Digital Politics Research Group

The Digital Politics Research Group (DPRG) comprises a group of members of staff and research students researching the intersection of the digital and the political. The members of staff in the group are: Dr. Matthew Wall (Political and Cultural Studies), Dr. Stephen Lindsay (Computer Science), Dr. Yan Wu (Languages, Translation and Communication), Dr. Nina Wiesehomeier (Political and Cultural Studies) and Dr. Daniel Archambault (Computer Science). Research students include Bibobra Aganaba and Martin Horton-Eddison.

The Group aims to achieve the following four objectives:

  1. Research outputs from key participants with leading book publishers and leading ISI-listed journals.
  2. A major contribution to the Political and Cultural Studies (PCS) and Computer Science (CS) REF2020 submission in terms of externally-funded, high impact research.
  3. A significant record of national and international collaborative research, including inter-disciplinary projects (indeed, developing genuine interdisciplinarity among group members is, in itself, a key objective of the centre).
  4. A focal point for the maintenance of research excellence among all staff and for Early Career researchers to develop research careers in the most supportive research environment.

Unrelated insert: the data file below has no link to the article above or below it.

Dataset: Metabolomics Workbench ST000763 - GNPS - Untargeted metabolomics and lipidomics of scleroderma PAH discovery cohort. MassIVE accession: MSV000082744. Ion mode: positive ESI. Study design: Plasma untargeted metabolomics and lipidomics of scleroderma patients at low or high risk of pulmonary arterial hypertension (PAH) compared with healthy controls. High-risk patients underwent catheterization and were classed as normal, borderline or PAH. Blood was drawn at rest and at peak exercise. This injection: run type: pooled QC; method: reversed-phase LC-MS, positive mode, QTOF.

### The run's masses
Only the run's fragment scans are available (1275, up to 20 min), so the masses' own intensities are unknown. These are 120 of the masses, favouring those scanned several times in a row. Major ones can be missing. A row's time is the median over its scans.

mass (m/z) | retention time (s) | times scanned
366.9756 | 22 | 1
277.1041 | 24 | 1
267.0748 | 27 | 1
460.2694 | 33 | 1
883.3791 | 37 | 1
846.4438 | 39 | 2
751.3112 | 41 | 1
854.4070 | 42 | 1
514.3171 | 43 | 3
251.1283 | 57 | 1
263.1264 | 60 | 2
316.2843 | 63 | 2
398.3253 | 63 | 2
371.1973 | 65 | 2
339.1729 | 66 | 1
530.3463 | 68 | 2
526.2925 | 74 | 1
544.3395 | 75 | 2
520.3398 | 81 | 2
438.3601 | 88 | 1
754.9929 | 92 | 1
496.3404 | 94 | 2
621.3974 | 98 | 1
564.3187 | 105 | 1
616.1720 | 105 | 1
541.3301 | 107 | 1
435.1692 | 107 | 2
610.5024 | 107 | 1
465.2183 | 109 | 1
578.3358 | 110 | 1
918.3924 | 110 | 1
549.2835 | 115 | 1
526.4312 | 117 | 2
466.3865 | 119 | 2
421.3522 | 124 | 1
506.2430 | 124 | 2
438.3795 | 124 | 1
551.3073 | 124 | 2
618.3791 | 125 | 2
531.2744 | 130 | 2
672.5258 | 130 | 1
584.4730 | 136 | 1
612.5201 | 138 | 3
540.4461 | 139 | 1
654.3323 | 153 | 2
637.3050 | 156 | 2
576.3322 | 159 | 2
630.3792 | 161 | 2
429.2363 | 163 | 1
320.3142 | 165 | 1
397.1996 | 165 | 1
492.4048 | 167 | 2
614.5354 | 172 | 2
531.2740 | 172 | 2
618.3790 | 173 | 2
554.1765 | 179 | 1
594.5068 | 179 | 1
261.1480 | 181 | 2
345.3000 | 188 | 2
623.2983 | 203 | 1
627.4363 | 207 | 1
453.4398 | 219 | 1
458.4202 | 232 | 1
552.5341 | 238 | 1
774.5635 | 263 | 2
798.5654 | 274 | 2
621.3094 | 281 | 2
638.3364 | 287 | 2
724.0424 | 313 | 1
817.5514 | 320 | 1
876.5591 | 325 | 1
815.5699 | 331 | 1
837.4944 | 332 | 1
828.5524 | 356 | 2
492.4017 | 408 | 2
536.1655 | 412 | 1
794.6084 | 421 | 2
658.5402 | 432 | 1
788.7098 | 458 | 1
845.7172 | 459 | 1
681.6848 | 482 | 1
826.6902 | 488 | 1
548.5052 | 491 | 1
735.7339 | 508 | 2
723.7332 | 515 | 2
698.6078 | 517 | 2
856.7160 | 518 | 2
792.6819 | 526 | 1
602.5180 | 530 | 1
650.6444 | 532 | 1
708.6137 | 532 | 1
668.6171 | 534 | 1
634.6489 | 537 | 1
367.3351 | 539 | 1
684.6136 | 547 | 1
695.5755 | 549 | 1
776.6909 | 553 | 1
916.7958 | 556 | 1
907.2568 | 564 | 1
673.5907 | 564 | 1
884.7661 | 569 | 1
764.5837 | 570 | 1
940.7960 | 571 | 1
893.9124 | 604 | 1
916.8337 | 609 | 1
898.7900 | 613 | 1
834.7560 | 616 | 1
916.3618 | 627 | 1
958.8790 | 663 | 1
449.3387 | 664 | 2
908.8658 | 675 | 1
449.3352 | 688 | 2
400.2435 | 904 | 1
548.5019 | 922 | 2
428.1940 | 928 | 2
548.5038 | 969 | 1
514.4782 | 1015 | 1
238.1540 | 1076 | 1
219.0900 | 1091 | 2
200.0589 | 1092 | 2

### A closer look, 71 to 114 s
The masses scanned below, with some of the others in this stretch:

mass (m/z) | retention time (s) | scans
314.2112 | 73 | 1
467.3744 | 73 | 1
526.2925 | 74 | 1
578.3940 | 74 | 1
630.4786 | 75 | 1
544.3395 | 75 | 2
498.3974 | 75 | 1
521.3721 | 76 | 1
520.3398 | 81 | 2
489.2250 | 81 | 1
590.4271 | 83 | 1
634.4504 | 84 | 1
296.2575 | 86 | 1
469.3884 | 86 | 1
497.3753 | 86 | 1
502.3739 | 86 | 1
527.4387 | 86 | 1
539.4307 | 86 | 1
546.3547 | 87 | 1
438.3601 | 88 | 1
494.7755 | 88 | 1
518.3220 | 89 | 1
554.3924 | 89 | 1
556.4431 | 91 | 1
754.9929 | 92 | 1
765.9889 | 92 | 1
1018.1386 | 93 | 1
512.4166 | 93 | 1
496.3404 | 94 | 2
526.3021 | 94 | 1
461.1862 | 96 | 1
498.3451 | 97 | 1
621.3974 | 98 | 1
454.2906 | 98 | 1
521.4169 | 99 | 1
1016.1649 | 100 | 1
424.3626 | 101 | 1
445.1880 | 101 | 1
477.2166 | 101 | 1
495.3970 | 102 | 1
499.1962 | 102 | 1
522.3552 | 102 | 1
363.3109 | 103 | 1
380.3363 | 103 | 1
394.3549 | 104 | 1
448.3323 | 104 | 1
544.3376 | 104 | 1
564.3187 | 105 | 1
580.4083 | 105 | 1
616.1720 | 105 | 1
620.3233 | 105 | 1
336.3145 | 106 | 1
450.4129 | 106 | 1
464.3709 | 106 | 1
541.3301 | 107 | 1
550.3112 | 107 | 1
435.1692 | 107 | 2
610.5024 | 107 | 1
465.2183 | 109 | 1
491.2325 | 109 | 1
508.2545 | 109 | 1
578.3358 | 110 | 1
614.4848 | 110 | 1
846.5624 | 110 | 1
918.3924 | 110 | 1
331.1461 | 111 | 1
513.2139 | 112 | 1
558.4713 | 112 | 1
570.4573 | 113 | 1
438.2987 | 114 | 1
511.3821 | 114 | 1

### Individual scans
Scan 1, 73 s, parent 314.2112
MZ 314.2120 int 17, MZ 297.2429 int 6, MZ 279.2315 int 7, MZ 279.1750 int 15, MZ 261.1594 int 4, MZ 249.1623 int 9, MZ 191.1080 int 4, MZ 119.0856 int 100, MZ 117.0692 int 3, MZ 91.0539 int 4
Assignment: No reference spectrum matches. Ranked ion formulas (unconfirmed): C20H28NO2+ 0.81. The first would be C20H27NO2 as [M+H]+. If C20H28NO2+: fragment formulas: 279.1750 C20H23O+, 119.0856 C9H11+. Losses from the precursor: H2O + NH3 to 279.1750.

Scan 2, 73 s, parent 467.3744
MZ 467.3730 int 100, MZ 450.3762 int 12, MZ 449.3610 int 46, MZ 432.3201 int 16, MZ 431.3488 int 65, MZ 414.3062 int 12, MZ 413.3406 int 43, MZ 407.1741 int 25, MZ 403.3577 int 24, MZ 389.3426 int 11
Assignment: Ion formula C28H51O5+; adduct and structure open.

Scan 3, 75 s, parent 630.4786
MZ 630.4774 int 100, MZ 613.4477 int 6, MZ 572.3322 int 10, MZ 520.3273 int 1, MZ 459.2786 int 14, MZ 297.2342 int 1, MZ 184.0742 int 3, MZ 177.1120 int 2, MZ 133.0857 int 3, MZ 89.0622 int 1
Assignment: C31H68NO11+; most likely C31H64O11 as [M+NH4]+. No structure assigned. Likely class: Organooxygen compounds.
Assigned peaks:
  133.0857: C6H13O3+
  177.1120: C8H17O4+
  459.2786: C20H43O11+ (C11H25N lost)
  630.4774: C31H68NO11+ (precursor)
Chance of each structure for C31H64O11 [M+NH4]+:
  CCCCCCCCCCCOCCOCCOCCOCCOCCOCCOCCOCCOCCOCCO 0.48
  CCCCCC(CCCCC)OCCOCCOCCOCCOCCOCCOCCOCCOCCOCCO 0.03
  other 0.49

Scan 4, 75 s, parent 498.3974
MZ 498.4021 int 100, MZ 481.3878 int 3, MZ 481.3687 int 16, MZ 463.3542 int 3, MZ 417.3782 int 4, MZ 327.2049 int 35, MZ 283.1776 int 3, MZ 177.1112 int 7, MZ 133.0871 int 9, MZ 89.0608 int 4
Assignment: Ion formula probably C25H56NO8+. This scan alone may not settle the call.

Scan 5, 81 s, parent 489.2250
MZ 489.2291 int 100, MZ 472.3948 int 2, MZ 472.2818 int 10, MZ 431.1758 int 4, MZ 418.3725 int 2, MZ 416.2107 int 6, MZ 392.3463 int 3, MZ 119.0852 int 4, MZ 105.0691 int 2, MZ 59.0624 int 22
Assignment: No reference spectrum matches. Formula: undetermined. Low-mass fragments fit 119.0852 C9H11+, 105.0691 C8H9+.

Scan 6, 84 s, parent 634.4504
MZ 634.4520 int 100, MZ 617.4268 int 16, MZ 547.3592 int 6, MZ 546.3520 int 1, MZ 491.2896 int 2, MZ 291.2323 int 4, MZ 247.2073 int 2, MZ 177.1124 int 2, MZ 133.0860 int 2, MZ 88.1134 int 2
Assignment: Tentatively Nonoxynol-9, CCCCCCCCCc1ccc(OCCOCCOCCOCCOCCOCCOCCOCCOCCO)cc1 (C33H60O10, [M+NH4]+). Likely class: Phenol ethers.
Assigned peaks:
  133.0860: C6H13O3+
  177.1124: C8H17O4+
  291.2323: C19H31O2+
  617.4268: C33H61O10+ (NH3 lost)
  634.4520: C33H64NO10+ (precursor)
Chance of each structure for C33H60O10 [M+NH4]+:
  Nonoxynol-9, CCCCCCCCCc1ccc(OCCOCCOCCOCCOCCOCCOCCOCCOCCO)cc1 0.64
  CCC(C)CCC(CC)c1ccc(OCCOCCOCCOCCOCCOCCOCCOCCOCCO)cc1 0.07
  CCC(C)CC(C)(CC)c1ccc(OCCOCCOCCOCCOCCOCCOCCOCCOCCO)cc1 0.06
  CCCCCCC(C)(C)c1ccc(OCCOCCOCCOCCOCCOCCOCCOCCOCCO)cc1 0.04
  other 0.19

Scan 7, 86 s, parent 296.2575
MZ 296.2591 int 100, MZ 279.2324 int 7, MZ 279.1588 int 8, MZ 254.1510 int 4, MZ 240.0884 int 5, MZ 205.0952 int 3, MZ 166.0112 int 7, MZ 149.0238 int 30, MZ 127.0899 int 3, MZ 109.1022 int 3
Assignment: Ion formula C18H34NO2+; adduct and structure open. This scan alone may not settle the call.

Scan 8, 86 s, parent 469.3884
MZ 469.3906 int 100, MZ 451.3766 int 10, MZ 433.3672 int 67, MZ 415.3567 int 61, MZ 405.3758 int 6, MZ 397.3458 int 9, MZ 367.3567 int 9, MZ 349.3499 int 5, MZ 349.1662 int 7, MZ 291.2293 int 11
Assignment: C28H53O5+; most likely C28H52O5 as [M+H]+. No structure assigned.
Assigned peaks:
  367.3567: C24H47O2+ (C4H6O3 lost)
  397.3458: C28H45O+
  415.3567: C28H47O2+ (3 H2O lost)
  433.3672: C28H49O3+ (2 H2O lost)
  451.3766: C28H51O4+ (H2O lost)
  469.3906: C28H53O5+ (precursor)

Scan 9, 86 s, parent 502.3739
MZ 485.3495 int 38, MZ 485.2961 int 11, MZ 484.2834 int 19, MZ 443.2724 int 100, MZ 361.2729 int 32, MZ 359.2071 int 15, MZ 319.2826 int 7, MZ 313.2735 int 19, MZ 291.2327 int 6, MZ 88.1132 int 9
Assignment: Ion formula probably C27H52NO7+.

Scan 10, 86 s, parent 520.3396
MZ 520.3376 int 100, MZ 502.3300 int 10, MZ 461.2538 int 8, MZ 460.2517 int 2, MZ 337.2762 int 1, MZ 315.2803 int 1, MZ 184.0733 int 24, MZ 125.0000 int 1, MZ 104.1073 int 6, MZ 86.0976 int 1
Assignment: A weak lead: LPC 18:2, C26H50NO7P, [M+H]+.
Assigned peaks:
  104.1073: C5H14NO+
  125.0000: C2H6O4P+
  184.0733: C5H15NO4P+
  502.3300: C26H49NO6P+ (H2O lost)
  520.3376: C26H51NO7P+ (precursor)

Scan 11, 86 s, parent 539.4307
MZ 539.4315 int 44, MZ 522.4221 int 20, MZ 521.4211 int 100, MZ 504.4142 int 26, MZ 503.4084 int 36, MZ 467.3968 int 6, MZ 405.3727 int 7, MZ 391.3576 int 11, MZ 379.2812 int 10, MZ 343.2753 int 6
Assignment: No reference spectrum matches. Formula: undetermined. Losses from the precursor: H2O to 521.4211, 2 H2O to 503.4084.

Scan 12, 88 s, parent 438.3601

Digital Citizenship and Engagement is the overarching theme that captures the core research focus of this group. It breaks down into the following three sub-categories.

  • The politicisation of the internet. How do parties, interest groups and citizens use digital technology to influence politics?
  • Citizen engagement through digital technologies – digital technologies present new opportunities for political engagement but also open new avenues for exclusion that are poorly understood but of interest to both human-computer interaction specialists and political scientists
  • Digital data: the collection, analysis and visualisation of data in a digital environment – the data which can be gathered from digital sources includes qualitative and quantitative sources that require new forms of statistical and textual analysis